The origin of meteoroid streams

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The origin of meteoroid streams

Post  taixyz1992 on Thu Dec 16, 2010 6:15 am

A meteor shower is the result of an interaction between a planet, such as Earth, and streams of debris from a comet.

Comets can produce debris by water vapor drag, as demonstrated by Fred Whipple in 1951 [2] , and by breakup. Whipple envisioned comets as "dirty snowballs," made up of rock embedded in ice, orbiting the Sun. The "ice" may be water, methane, ammonia, or other volatiles, alone or in combination. The "rock" may vary in size from that of a dust mote to that of a small boulder. Dust mote sized solids are orders of magnitude more common than those the size of sand grains, which, in turn, are similarly more common than those the size of pebbles, and so on. When the ice warms and sublimates, the vapor can drag along dust, sand, and pebbles. Each time a comet swings by the Sun in its orbit, some of its ice vaporizes and a certain amount of meteoroids will be shed. The meteoroids spread out along the entire orbit of the comet to form a meteoroid stream, also known as a "dust trail" (as opposed to a comet's "dust tail" caused by the very small particles that are quickly blown away by solar radiation pressure).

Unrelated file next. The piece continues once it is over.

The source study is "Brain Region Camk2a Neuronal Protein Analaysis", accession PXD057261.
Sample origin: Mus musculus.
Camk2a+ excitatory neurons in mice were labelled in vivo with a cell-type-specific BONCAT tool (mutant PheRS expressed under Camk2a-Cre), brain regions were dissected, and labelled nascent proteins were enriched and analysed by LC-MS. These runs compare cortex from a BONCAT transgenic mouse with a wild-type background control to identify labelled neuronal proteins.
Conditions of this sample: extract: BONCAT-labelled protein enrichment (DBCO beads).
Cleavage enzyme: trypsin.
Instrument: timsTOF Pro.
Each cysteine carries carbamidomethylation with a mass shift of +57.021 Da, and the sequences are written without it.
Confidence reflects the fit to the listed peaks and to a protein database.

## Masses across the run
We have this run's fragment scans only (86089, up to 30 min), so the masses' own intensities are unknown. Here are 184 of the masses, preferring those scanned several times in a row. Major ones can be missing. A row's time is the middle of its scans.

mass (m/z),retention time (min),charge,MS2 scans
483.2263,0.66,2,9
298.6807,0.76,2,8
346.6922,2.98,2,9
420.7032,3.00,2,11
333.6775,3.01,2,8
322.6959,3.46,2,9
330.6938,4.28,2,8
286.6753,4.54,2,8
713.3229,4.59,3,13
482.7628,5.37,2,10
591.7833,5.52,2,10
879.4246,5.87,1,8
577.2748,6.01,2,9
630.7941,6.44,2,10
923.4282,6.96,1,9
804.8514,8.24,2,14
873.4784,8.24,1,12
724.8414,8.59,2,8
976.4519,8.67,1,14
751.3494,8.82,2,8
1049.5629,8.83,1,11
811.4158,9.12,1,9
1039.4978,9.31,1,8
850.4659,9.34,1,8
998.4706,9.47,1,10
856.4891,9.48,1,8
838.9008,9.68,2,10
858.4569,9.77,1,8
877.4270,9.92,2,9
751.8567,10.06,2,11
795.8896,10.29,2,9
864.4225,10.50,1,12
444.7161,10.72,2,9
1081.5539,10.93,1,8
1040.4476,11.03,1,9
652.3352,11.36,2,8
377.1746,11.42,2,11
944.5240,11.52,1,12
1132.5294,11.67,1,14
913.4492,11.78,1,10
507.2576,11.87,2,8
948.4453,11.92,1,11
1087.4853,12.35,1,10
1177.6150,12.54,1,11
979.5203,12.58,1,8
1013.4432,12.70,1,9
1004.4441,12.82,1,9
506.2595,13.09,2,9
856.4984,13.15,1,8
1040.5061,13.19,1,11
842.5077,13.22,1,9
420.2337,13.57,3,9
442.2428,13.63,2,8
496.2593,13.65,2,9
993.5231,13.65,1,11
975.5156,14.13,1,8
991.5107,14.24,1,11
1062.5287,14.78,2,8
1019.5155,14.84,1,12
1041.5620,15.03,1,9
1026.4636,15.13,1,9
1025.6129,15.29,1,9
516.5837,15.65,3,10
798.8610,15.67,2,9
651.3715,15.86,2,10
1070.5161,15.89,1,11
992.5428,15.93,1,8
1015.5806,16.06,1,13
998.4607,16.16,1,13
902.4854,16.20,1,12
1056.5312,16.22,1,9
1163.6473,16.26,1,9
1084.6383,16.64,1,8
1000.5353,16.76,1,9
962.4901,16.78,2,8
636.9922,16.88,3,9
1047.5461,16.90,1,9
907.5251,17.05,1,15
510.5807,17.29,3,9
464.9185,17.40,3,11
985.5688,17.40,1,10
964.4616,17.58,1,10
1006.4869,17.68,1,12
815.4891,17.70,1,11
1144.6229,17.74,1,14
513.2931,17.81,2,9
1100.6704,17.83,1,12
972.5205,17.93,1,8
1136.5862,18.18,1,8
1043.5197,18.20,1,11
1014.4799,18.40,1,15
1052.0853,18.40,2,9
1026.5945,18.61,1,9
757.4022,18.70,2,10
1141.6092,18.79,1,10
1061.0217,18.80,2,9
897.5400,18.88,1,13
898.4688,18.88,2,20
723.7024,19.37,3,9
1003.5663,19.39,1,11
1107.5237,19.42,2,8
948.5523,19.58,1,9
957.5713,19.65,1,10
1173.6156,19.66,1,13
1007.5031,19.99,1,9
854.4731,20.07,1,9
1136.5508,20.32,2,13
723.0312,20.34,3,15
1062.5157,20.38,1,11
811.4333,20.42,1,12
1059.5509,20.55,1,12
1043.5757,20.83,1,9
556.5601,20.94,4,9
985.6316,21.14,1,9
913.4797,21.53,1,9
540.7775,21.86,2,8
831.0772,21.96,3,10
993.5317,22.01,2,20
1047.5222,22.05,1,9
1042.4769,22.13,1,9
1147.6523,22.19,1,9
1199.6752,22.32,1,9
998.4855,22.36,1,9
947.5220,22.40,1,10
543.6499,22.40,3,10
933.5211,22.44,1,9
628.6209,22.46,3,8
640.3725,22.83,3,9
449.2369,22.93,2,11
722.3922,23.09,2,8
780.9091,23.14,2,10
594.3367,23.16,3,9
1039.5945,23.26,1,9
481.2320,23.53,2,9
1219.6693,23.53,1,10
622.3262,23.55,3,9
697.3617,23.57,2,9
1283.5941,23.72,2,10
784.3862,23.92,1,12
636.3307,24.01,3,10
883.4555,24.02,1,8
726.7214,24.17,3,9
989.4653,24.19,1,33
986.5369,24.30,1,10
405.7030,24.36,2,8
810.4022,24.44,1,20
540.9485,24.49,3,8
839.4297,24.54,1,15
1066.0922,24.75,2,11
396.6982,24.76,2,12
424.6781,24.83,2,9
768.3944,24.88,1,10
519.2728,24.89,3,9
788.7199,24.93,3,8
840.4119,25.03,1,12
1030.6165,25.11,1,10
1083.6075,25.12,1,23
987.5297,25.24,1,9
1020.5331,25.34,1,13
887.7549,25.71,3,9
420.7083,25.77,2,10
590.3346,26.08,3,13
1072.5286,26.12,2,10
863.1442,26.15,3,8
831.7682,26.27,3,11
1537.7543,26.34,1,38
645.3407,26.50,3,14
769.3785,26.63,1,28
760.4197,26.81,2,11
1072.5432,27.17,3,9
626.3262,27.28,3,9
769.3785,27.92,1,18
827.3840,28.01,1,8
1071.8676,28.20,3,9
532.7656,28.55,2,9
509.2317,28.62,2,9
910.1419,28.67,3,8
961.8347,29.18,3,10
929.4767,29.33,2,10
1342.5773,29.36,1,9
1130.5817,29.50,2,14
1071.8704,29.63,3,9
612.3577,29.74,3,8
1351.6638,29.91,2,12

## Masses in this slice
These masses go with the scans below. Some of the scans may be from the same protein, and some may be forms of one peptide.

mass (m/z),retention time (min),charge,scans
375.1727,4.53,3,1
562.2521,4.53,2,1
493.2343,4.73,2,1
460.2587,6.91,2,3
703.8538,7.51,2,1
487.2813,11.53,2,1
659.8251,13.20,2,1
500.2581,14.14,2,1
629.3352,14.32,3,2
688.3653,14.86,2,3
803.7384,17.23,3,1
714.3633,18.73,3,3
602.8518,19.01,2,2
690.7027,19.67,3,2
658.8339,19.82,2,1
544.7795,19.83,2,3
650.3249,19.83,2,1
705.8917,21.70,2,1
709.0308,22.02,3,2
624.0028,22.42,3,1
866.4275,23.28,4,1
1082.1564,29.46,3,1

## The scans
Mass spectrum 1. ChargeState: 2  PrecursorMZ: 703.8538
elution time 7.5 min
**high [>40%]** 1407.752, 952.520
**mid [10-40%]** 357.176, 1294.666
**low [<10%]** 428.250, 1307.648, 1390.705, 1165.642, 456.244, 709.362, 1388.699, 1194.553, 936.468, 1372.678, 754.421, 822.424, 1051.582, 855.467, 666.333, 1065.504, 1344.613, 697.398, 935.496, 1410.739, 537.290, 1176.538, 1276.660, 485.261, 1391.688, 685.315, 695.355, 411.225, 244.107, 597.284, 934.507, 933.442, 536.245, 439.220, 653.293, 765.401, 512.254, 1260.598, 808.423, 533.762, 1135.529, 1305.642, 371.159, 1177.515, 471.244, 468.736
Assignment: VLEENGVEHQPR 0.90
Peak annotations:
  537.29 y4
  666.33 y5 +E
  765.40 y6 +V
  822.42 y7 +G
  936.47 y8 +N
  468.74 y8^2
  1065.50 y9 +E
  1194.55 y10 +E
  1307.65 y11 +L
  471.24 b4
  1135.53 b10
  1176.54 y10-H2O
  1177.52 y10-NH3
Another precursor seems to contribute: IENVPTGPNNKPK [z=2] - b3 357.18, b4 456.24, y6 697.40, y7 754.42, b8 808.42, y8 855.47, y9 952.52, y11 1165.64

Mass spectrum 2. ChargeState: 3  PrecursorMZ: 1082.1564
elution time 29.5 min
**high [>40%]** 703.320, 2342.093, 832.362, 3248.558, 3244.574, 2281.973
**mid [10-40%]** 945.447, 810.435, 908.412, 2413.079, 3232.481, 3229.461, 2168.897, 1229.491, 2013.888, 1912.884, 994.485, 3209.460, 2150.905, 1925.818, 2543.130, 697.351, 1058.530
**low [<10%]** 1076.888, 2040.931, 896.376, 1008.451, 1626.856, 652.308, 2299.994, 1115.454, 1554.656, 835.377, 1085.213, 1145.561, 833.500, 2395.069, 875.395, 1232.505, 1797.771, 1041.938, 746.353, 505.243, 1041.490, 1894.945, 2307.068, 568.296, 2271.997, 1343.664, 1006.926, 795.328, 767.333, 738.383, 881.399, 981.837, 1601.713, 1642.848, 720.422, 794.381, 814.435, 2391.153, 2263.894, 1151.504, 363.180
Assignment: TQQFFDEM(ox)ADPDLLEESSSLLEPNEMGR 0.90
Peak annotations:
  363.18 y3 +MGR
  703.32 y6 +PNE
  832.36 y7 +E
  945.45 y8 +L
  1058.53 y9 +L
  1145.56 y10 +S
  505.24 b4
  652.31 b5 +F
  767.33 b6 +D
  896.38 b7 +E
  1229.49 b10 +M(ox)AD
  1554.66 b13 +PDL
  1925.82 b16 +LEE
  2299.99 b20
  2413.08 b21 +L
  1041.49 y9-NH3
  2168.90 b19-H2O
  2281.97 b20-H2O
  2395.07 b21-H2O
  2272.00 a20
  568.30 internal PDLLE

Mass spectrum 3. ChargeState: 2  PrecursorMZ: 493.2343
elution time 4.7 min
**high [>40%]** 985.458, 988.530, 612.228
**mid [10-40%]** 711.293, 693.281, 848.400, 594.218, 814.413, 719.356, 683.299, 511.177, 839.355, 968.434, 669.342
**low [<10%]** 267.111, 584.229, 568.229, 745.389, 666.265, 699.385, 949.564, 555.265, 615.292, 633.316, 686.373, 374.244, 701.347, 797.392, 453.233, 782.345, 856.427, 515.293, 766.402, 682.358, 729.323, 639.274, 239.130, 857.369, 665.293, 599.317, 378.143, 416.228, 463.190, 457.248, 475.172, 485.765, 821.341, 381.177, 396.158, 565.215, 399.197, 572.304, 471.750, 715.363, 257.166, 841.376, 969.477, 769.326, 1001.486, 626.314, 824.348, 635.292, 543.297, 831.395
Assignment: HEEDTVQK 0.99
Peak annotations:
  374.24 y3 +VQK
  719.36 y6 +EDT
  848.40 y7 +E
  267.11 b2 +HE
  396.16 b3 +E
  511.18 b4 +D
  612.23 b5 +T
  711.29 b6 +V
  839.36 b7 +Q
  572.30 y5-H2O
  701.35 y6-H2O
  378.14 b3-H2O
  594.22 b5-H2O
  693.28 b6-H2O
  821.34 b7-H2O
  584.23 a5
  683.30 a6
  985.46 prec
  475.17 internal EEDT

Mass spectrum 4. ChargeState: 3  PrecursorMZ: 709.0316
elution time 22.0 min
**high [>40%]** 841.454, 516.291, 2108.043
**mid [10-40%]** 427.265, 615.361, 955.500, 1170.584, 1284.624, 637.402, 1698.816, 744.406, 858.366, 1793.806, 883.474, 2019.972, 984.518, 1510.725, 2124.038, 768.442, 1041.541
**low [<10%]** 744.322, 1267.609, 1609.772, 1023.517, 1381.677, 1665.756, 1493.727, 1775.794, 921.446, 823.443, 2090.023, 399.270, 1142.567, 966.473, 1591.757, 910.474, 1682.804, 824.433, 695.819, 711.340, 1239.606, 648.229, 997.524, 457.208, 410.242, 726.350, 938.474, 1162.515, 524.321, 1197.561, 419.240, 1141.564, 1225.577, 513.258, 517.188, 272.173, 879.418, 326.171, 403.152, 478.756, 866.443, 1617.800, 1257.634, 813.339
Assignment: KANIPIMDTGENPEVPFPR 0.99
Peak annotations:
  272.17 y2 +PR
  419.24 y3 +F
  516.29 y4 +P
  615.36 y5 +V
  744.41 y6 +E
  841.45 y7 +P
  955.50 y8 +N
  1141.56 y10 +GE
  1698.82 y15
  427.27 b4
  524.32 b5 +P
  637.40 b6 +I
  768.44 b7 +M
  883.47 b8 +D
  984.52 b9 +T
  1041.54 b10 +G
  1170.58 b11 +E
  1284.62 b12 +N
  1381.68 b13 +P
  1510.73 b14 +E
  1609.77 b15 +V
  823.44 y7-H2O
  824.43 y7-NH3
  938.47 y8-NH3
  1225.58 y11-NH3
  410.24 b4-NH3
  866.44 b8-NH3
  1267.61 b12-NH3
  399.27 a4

Recently, Peter Jenniskens [3] has argued that most of our short-period meteor showers are not from the normal water vapor drag of active comets, but the product of infrequent disintegrations, when large chunks break off a mostly dormant comet. Examples are the Quadrantids and Geminids, which originated from a breakup of asteroid-looking objects 2003 EH1 and 3200 Phaethon, respectively, about 500 and 1000 years ago. The fragments tend to fall apart quickly int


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